I’m Not Sure I Was Ever Pregnant

I am not sure if I was pregnant and miscarried or never pregnant at all.

This is a very common question. Many people who are late, but begin bleeding before taking a pregnancy test, or have a negative test, assume that they were pregnant and miscarried. The evidence for this piles up when the cramps are stronger, there is more blood, and maybe even clots are passed. 
This information is provided to help you figure out what happened. We don’t want to invalidate anyone’s sense of loss, but to help you determine if it was indeed a loss. Sometimes the first time a really strange period comes along, we think it might be a miscarriage. But there are many causes of unusual periods. In fact, after about age 36, it’s possible that all your periods are going to be strange–heavy, stringy, clotted, painful. When that first begins, it IS scary.
If you have had a positive pregnancy test, this information is not for you. There is no doubt you were pregnant. Light bleeding is common in pregnancy and may not signal the end if it stops shortly after it starts. See symptoms for more information. Also try the miscarriage diagnosis section.

One important note: If your blood type is Rh negative (such as O negative, A negative, B negative, or AB negative), you MUST have a shot to prevent building antibodies after a miscarriage if the father was Rh positive. If you even suspect a miscarriage, find out your blood type and see a doctor right away (within 72 hours) to determine if you need the shot to protect your future pregnancies.

Here’s some information that might help you understand unusual periods that are not miscarriages, especially if you had a negative pregnancy test:
But my period was so heavy and painful.
Any late period is going to be heavy.
A late period is caused by extra time being added to the first half of the cycle, which is when the lining is being built. If more lining is built, it will cause more blood flow and stronger cramps to get it out. Blood clots are a natural part of any lining that has had to hang around longer than intended. Late periods are often caused by illness, stress, serious physical exertion, or hormone changes.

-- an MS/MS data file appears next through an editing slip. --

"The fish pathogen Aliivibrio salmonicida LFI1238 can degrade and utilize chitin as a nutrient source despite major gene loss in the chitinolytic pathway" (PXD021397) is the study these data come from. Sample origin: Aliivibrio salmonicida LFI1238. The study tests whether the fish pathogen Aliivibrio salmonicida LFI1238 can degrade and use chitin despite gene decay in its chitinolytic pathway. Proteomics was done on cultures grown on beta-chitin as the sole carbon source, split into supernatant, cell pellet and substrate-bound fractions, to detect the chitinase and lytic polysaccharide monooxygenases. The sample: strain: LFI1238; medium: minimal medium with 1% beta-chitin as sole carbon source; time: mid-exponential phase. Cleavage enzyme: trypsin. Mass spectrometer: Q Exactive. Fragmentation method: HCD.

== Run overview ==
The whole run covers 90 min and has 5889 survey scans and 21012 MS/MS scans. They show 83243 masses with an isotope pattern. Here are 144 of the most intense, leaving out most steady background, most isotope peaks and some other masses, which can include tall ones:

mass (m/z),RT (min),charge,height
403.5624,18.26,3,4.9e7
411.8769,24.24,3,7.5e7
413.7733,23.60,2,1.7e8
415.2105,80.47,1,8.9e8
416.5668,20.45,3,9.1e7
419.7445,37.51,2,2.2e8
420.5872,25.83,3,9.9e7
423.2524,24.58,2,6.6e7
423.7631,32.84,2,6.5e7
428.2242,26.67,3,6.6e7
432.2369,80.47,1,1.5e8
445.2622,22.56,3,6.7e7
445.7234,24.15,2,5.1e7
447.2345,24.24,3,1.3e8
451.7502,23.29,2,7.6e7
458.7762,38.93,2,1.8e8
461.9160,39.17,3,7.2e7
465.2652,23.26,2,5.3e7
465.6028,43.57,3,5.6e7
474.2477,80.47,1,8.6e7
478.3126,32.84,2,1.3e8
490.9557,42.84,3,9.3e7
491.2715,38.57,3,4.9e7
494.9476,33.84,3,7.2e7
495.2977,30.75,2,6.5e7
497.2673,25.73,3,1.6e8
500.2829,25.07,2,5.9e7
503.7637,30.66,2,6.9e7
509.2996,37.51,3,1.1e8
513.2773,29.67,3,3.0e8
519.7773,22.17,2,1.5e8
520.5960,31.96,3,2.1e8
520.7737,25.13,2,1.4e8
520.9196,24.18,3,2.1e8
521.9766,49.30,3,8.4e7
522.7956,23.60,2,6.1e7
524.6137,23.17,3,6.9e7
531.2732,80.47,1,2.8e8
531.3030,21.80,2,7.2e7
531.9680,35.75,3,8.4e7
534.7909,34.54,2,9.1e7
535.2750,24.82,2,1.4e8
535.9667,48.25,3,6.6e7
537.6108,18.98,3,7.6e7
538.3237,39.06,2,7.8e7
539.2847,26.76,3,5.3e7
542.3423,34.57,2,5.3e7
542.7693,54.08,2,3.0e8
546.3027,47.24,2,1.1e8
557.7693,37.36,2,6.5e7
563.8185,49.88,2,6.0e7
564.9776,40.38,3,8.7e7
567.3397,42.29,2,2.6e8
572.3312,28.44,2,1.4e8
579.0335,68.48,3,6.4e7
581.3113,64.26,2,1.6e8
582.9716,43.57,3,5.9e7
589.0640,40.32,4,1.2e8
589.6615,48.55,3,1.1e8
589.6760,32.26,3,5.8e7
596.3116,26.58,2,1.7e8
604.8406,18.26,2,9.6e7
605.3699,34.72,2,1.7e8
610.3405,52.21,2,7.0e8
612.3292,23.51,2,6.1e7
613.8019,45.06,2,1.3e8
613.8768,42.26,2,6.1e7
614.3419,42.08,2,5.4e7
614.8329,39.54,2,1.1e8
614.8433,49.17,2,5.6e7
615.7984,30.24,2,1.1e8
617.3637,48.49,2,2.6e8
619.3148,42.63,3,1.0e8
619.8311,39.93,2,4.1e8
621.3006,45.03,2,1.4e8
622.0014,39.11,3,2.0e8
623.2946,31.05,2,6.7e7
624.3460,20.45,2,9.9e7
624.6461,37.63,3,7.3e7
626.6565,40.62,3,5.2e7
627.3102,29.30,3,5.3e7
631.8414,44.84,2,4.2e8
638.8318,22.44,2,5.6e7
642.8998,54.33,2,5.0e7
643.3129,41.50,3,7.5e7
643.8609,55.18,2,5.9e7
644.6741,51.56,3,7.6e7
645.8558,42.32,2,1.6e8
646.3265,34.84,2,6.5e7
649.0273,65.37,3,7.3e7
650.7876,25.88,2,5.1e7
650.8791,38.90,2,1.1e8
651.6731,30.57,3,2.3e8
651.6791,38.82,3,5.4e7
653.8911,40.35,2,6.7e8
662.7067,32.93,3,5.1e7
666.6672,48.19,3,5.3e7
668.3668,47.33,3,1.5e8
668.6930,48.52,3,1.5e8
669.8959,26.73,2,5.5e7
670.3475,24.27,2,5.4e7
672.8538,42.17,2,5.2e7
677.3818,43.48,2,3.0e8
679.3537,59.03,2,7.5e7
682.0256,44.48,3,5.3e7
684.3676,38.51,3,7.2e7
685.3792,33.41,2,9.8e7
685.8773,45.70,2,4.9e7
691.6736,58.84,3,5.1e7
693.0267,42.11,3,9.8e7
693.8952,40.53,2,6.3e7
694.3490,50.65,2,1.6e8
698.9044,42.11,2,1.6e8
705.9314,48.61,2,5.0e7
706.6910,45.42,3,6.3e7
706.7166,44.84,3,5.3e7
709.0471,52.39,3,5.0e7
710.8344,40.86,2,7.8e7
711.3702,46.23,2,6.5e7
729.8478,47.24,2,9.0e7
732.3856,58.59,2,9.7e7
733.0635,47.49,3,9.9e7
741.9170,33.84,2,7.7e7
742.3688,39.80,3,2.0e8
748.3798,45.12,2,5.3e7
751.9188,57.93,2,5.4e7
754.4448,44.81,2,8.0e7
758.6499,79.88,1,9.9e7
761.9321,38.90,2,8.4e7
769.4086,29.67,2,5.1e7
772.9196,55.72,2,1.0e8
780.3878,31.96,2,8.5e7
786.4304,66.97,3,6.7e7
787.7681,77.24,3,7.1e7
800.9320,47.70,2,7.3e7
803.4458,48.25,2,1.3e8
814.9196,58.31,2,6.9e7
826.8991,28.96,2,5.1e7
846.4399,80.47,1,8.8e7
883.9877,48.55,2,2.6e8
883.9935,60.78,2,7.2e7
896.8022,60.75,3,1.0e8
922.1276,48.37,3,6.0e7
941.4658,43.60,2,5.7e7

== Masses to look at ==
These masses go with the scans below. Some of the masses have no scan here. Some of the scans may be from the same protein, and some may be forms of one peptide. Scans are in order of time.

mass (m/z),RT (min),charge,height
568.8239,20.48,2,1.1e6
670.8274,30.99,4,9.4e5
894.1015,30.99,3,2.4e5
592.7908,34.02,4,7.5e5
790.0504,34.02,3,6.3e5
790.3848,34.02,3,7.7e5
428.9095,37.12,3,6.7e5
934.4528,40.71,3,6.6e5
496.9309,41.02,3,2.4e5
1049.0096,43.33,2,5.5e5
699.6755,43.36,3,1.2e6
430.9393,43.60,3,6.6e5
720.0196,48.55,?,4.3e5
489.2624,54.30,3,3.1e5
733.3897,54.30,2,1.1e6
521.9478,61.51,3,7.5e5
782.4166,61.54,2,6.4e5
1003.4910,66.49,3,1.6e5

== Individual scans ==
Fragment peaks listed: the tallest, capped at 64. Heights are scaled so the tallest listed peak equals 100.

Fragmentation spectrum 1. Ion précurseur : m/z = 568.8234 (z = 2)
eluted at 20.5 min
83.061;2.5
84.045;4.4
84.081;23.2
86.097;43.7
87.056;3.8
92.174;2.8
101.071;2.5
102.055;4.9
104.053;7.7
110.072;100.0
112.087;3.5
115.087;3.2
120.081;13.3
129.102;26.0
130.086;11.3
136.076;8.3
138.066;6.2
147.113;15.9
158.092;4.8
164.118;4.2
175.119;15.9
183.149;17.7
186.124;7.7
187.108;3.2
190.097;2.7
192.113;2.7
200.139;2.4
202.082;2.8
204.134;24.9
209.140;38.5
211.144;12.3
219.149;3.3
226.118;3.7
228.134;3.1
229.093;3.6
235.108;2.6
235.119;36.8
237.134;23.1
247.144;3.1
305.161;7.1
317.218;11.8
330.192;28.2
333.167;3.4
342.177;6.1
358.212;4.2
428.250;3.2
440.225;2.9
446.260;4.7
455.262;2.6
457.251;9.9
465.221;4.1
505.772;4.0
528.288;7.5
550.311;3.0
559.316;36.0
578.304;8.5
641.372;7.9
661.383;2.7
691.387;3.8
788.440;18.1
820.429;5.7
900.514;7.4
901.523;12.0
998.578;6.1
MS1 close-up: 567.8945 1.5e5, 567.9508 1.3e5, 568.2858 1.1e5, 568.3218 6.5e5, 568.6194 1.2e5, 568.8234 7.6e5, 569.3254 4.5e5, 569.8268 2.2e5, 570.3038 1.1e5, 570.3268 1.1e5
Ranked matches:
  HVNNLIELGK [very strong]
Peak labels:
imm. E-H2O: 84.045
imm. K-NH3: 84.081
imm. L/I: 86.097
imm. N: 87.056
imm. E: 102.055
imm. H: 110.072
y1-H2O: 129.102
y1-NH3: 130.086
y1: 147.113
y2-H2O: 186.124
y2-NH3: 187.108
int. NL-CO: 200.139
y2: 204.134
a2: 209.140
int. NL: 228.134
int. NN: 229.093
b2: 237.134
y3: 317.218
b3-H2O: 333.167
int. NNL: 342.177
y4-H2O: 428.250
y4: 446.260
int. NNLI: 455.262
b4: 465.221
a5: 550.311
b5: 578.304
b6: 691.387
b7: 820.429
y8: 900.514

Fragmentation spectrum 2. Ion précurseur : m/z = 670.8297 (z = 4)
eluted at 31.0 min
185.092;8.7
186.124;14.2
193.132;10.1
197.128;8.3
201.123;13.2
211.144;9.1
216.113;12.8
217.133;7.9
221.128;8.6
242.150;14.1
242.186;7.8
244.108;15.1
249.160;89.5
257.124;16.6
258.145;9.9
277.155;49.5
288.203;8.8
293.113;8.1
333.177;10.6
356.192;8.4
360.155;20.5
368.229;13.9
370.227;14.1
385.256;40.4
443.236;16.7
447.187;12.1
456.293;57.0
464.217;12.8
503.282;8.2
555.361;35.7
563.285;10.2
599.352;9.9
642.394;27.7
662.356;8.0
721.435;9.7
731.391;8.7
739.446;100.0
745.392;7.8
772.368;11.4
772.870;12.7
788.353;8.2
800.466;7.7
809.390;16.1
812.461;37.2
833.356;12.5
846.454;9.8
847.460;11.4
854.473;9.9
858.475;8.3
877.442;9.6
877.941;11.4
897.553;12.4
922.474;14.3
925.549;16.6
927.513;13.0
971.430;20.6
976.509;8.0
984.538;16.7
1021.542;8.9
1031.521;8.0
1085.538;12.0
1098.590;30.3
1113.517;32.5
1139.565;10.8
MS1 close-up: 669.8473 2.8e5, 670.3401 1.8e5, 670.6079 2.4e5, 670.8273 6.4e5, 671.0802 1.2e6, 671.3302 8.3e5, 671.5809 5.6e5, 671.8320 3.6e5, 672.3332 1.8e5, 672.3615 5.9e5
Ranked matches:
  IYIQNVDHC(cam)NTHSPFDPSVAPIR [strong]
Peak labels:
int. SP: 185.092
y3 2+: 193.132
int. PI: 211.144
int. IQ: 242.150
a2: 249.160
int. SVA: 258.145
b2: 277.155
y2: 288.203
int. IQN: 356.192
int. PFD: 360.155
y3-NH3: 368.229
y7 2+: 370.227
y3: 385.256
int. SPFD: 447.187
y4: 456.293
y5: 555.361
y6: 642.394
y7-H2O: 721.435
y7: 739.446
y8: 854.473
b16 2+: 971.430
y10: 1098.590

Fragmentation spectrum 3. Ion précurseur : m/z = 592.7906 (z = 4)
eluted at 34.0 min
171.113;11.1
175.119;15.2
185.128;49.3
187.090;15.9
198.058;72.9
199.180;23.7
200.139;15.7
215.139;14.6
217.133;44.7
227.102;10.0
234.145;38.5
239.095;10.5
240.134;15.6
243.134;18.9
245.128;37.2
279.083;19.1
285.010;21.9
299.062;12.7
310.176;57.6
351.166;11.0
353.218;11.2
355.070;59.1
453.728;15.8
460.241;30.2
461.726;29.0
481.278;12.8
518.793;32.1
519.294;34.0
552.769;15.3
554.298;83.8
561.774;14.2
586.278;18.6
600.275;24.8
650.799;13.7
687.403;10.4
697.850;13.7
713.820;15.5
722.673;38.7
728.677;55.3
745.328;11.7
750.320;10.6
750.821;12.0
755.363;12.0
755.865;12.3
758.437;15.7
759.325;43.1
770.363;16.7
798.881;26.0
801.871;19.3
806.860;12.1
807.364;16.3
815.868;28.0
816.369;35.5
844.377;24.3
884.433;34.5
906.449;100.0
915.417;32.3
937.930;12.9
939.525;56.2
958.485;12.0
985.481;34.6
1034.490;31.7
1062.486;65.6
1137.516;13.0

But I timed intercourse just right, and my period came early.
An early period is almost never a miscarriage.
An early period is often caused by a lack of ovulation, or the ovulation of an egg that is not able to be fertilized. As a result, progesterone is not produced sufficiently to keep the last part of your cycle going. In this situation, a pregnancy cannot happen. Even a positive ovulation test does not mean your ovulation will surely happen or will produce a quality egg. If you are charting your temperatures, however, and see that you did not have at least 10 days between ovulation and when your periods began, you may have a luteal phase defect. Read more about it.
But I saw some tissue that must have been a pregnancy.
A baby from a pregnancy that made your period less than two weeks late is not usually visible to the naked eye.
Even if the baby had grown, it would be about the size of a grain of rice. This would be impossible to see amongst the blood and clots. What you are seeing may be part of a pregnancy, but is more likely just clots and uterine lining from an off-month cycle.
But I got this huge golf-ball sized clot I’ve never seen before. It had to be a baby.
Tissue that is like a ball is often what is called a corpus luteum cyst, and not a baby.

An extra long or extra short period can be caused when the shell that once housed the egg (called the corpus luteum) swells in size and throws off the hormone chain. This ball will come out in the period, leaving many women to believe they were pregnant, when actually they had a non-viable egg that month. 

Without a positive pregnancy test, it is impossible to know for sure if you were pregnant. If you are actively trying to get pregnant, and have had several suspicious periods, then it is time to get tested for a luteal phase defect. You may indeed be losing babies due to low progesterone. One way to possibly find out is get to the doctor immediately when you think you are pregnant but start bleeding heavily (do not wait, even a day or two) and have a quantitative hCG blood pregnancy test done. Any hCG in your system would show that you were at one point pregnant. Otherwise, unless your blood type is Rh negative, you should not need to worry about a lost pregnancy.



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